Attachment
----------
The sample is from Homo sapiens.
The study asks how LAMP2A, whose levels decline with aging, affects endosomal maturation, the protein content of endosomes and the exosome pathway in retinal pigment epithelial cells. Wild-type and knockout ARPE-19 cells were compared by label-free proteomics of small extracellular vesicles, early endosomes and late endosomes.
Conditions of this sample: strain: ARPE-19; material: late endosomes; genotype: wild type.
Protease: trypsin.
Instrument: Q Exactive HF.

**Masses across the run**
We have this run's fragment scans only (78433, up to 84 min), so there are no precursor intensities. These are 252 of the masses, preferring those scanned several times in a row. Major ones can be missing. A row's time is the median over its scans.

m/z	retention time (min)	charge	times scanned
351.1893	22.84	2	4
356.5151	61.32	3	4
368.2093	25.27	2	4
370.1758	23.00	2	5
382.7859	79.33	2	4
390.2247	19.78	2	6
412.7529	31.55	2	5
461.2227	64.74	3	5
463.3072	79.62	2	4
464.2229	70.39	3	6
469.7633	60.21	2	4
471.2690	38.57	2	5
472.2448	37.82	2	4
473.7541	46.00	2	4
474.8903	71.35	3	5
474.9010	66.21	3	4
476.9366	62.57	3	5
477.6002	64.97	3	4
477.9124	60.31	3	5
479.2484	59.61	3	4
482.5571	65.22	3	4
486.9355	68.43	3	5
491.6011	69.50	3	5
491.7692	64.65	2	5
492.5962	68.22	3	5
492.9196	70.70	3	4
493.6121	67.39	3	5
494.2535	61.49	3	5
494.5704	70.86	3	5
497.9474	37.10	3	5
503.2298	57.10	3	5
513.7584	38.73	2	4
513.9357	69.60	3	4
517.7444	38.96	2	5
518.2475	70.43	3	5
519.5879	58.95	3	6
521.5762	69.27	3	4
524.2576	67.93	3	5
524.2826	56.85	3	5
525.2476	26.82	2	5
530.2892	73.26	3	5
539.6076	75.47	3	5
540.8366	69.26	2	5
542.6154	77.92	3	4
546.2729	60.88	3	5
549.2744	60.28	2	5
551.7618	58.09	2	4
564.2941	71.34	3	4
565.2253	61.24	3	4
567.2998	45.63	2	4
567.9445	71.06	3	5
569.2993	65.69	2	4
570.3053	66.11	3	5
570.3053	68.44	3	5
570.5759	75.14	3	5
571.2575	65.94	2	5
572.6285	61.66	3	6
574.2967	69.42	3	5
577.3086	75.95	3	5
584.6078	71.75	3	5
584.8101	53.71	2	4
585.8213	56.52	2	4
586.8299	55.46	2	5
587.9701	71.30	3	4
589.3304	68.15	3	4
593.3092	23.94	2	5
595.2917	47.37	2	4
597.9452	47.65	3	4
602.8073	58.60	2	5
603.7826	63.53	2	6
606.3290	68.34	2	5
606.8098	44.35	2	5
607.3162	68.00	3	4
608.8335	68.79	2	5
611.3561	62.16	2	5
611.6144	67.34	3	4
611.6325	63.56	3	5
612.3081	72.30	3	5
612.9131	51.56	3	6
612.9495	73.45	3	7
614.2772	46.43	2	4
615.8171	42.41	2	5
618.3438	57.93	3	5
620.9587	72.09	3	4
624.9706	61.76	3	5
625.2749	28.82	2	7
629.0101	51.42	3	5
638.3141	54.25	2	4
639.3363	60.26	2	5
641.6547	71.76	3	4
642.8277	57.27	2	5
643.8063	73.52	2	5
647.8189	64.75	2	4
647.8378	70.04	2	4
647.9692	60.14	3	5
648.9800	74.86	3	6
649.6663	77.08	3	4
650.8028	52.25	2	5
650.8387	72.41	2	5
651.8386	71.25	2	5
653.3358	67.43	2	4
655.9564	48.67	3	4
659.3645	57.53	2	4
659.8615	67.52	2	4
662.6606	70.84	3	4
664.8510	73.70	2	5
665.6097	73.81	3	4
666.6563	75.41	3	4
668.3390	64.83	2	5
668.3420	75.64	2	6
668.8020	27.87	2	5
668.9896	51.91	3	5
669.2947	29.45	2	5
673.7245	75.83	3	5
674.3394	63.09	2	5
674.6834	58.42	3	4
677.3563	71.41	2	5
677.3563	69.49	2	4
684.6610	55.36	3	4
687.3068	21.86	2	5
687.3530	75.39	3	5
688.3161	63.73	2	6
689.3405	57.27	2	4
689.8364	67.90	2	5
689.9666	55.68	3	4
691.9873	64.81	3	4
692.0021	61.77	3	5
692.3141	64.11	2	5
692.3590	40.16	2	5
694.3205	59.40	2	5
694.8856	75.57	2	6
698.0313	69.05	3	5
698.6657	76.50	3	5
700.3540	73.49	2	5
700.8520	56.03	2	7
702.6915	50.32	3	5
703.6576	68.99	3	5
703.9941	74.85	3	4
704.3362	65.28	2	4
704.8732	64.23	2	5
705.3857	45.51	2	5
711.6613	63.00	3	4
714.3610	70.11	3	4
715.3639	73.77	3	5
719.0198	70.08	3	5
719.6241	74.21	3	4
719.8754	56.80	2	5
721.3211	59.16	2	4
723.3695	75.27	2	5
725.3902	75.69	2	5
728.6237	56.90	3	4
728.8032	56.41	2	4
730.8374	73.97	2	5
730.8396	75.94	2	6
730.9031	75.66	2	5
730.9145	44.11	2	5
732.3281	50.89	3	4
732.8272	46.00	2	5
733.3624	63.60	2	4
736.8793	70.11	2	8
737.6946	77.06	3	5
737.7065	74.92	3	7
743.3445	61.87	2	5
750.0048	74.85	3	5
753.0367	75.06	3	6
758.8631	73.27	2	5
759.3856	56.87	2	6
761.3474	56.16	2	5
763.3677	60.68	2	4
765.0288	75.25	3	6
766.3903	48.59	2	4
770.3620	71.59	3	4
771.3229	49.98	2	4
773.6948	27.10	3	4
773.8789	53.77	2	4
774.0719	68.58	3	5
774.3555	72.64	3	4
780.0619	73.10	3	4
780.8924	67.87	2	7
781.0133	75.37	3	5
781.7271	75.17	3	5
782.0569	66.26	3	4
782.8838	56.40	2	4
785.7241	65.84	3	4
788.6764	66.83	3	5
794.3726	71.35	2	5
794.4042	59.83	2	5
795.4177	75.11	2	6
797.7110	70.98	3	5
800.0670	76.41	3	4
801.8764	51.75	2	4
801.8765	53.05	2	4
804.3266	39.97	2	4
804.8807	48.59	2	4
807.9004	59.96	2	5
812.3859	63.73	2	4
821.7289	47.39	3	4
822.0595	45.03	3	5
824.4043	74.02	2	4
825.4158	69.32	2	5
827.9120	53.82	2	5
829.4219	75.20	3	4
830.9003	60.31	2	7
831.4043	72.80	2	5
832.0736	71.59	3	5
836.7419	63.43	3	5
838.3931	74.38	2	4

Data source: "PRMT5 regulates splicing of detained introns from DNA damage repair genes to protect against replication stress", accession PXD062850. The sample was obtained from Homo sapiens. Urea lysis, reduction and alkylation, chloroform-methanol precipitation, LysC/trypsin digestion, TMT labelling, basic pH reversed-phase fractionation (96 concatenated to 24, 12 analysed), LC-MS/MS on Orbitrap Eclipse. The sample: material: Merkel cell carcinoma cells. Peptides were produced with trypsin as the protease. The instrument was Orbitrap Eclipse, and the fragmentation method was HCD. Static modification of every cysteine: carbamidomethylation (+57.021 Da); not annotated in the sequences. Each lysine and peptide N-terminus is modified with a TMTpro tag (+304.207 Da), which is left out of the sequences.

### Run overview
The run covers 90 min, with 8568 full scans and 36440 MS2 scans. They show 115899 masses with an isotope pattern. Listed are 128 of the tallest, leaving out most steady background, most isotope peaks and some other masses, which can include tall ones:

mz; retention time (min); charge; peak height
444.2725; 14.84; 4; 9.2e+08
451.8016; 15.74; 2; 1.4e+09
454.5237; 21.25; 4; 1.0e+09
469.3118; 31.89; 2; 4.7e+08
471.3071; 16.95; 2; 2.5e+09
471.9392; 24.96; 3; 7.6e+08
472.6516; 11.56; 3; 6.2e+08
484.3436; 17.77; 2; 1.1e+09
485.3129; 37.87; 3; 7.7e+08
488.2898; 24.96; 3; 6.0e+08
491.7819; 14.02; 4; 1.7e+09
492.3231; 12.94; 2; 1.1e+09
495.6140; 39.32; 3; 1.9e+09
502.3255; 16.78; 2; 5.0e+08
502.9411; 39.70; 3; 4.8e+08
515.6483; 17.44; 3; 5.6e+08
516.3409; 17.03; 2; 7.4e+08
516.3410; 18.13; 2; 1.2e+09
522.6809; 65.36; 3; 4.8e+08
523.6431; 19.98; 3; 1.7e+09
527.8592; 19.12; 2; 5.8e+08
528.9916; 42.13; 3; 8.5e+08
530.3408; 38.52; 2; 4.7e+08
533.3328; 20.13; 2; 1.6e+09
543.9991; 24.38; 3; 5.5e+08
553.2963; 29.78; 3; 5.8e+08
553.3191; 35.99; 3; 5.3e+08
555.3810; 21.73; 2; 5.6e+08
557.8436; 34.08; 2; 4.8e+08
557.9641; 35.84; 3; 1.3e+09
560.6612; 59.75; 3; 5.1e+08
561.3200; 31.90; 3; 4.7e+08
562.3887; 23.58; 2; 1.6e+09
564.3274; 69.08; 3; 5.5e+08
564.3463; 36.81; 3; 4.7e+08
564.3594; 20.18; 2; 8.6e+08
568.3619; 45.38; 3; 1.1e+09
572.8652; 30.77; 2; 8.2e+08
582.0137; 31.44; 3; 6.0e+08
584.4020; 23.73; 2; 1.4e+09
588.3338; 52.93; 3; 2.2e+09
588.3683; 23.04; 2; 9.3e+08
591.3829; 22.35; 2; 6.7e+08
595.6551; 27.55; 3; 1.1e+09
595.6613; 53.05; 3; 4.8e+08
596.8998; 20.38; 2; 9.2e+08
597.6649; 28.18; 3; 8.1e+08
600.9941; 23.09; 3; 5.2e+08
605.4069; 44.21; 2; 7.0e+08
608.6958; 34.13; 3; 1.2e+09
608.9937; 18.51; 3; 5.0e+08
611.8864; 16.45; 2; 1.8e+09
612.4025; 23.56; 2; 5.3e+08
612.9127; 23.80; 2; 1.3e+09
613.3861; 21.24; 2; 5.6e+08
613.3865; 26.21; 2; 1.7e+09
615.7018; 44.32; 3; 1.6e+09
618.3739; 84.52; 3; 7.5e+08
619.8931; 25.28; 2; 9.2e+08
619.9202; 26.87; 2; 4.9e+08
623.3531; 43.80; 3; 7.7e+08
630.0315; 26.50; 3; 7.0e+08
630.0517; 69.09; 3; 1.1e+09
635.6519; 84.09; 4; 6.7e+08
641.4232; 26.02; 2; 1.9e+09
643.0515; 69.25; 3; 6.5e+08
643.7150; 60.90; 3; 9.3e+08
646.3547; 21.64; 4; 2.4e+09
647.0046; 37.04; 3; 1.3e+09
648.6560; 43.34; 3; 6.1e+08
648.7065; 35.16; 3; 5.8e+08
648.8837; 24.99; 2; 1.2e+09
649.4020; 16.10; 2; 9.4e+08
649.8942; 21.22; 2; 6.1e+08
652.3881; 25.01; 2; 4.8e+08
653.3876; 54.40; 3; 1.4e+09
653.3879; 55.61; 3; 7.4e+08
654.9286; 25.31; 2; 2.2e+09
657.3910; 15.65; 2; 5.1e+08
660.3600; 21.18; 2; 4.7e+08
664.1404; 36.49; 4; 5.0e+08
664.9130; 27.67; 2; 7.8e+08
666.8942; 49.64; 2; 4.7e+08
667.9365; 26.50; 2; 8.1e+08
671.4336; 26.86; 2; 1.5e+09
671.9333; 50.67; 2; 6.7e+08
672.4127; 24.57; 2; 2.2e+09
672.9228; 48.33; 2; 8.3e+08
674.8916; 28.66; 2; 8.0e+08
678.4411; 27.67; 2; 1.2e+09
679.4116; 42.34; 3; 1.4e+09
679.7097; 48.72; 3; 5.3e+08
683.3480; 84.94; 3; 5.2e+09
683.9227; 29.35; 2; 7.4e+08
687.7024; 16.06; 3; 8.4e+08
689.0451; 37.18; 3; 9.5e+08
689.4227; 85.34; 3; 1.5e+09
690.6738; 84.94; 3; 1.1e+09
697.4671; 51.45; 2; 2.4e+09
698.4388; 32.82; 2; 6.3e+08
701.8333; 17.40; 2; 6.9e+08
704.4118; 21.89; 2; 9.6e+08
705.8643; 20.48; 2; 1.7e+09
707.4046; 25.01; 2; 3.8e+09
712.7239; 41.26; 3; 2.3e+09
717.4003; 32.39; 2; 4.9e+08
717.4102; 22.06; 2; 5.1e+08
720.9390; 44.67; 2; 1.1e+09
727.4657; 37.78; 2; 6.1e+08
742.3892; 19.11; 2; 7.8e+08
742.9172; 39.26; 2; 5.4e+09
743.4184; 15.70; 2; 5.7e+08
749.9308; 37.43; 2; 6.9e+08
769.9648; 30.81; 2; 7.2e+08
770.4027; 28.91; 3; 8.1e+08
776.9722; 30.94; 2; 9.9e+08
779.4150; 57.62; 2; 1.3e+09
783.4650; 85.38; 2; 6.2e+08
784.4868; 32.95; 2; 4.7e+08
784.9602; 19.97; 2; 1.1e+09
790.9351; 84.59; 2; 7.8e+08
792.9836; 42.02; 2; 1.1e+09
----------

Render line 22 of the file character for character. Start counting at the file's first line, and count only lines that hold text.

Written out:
473.7541	46.00	2	4